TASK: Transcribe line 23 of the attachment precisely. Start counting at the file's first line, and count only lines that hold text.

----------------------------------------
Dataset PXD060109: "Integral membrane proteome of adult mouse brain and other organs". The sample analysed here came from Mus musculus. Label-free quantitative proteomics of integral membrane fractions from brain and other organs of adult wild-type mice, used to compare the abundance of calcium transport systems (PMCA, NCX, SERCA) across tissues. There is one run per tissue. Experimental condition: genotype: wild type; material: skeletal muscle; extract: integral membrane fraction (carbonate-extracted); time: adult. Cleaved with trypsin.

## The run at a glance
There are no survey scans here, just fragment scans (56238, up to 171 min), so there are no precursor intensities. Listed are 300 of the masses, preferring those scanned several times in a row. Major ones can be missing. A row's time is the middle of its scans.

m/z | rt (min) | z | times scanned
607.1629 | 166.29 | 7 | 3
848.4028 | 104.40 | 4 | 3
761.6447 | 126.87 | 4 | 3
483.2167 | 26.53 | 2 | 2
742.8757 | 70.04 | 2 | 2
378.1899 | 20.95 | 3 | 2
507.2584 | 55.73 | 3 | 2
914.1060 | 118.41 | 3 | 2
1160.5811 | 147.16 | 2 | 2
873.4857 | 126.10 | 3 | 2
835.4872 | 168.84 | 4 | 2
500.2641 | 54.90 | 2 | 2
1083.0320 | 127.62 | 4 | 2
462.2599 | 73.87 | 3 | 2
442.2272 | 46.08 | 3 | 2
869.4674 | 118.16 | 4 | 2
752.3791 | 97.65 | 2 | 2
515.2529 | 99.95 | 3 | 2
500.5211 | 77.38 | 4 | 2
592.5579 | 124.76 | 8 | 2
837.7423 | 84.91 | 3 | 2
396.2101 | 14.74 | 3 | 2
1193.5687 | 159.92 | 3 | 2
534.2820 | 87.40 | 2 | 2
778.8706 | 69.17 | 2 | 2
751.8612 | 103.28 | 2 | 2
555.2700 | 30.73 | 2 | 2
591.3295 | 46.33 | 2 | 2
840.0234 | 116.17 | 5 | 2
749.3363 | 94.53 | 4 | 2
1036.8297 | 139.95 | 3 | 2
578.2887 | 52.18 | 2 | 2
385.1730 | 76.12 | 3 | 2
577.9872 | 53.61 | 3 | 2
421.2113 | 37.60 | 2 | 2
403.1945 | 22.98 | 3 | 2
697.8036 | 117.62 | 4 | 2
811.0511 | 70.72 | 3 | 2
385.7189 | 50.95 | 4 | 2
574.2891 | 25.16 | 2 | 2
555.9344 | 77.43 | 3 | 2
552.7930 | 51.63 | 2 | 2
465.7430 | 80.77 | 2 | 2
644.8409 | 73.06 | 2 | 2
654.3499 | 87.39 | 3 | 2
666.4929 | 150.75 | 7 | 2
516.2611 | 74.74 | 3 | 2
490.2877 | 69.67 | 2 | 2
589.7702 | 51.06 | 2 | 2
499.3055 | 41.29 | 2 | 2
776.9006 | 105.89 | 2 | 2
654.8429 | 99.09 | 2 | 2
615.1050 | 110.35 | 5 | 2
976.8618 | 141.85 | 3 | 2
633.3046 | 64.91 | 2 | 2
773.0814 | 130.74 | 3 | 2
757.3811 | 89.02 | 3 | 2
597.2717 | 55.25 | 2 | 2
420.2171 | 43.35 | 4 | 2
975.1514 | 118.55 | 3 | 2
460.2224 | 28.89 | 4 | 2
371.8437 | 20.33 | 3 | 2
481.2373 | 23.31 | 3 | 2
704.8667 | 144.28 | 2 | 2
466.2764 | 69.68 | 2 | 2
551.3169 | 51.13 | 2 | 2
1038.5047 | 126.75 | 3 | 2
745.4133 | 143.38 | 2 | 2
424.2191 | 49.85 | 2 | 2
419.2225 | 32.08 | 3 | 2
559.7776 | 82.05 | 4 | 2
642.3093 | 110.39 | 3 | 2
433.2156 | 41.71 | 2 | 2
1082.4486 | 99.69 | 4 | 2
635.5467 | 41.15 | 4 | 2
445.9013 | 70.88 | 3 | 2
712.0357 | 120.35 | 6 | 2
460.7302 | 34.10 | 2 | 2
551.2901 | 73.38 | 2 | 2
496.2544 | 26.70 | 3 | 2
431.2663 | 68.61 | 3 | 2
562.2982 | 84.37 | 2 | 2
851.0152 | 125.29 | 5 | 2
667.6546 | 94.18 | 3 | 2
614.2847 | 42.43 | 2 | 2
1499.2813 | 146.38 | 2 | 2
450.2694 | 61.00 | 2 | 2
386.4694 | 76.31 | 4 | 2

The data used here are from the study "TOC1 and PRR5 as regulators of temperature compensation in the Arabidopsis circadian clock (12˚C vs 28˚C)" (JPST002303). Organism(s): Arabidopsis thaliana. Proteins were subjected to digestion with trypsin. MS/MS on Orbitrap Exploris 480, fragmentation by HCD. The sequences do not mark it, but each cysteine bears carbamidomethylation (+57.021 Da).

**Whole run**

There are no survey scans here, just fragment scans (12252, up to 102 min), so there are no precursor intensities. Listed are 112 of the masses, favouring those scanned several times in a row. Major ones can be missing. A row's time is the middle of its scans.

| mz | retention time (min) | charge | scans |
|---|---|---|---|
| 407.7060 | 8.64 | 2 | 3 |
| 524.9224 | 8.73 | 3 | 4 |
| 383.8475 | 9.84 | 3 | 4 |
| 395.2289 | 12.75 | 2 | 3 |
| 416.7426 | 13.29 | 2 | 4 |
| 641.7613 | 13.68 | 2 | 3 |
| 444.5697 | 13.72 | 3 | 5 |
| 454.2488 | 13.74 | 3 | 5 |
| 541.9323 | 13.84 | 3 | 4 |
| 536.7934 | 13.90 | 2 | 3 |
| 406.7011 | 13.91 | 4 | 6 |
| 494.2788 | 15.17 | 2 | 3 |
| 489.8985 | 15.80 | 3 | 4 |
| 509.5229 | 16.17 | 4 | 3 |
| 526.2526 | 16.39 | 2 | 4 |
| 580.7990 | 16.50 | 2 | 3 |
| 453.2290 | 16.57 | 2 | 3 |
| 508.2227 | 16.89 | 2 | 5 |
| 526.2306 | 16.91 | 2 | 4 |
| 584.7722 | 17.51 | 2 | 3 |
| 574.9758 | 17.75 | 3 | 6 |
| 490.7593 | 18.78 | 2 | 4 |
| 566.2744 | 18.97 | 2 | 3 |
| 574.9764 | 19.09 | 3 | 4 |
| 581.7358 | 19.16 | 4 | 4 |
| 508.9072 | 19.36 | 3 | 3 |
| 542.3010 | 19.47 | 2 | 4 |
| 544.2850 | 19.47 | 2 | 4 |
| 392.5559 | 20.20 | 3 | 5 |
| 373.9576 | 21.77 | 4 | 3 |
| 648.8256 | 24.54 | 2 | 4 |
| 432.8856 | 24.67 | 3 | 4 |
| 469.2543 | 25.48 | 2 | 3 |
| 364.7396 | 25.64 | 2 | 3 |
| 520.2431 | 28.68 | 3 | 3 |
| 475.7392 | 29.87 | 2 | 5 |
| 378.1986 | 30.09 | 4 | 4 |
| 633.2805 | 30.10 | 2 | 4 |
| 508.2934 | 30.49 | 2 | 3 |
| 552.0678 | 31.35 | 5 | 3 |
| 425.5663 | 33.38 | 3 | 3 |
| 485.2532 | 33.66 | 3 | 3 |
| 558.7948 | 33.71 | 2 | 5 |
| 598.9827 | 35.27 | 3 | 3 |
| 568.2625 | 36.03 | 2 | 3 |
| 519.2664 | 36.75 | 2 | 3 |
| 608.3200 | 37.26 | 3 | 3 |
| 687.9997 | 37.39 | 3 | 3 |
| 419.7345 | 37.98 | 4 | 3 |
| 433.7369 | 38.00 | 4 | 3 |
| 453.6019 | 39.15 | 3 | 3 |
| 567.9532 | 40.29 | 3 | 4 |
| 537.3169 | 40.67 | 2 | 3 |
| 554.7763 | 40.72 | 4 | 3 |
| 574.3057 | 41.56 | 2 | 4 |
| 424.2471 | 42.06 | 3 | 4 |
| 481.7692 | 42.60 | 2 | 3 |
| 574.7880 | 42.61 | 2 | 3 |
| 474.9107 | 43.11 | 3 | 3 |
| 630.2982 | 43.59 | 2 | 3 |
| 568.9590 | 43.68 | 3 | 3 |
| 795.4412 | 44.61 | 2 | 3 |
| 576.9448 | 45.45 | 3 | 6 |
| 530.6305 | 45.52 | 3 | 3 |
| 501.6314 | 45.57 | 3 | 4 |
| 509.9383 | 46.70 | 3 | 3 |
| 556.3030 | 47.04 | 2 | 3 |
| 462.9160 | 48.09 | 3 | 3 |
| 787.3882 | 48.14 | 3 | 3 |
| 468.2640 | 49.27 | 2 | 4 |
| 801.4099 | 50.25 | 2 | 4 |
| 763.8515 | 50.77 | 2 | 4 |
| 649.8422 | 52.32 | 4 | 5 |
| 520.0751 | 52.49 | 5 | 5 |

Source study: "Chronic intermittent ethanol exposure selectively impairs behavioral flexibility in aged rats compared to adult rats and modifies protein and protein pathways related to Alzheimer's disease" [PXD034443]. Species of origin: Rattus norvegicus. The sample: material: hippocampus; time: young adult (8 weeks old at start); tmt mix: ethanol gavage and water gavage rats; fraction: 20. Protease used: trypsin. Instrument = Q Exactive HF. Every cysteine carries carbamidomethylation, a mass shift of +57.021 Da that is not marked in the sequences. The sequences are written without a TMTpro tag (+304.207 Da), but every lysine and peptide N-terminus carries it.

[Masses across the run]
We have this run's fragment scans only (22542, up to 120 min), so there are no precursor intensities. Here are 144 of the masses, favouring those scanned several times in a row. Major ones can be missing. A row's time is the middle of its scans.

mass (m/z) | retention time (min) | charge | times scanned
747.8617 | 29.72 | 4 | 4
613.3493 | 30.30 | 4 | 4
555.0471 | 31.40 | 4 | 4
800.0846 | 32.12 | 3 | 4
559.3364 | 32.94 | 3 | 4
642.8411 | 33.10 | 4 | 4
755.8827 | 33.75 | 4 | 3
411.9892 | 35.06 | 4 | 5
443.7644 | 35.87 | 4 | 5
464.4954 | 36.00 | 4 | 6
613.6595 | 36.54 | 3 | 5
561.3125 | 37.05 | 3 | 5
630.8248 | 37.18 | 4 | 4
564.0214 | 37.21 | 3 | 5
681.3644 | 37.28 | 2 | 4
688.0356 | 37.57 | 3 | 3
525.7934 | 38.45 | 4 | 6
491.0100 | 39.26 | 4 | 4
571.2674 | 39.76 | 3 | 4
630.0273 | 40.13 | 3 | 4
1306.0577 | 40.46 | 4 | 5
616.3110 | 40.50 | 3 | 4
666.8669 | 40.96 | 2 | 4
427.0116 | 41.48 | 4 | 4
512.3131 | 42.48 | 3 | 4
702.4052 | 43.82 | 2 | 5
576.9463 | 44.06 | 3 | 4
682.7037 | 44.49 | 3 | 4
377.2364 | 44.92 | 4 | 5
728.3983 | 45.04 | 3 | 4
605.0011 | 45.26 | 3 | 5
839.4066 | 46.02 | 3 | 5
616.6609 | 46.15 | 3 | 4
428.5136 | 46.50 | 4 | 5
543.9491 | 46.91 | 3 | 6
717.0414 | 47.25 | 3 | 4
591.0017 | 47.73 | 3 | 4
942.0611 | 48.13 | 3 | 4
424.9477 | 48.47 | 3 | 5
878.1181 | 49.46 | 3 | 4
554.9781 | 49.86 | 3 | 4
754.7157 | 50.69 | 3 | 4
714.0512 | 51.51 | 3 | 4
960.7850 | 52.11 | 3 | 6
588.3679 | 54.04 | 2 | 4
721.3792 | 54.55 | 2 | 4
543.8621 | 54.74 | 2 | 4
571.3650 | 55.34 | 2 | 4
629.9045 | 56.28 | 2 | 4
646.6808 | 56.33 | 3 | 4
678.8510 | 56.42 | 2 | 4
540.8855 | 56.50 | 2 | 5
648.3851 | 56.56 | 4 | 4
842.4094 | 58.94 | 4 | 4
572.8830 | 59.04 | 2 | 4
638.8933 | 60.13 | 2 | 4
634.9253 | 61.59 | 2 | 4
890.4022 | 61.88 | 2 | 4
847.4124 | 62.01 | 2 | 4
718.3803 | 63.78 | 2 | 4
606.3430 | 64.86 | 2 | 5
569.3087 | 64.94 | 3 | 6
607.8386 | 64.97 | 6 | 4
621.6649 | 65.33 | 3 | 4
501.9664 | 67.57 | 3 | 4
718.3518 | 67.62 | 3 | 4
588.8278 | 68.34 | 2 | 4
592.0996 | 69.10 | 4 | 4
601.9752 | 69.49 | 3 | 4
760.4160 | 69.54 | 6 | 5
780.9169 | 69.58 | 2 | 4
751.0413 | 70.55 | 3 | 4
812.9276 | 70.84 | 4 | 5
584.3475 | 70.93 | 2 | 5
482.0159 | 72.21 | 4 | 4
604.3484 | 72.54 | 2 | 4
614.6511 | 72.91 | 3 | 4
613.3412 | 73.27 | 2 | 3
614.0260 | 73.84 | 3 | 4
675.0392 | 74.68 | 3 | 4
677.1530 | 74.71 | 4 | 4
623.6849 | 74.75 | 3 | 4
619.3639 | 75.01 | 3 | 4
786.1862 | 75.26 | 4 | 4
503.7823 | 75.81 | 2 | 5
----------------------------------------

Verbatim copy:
500.5211 | 77.38 | 4 | 2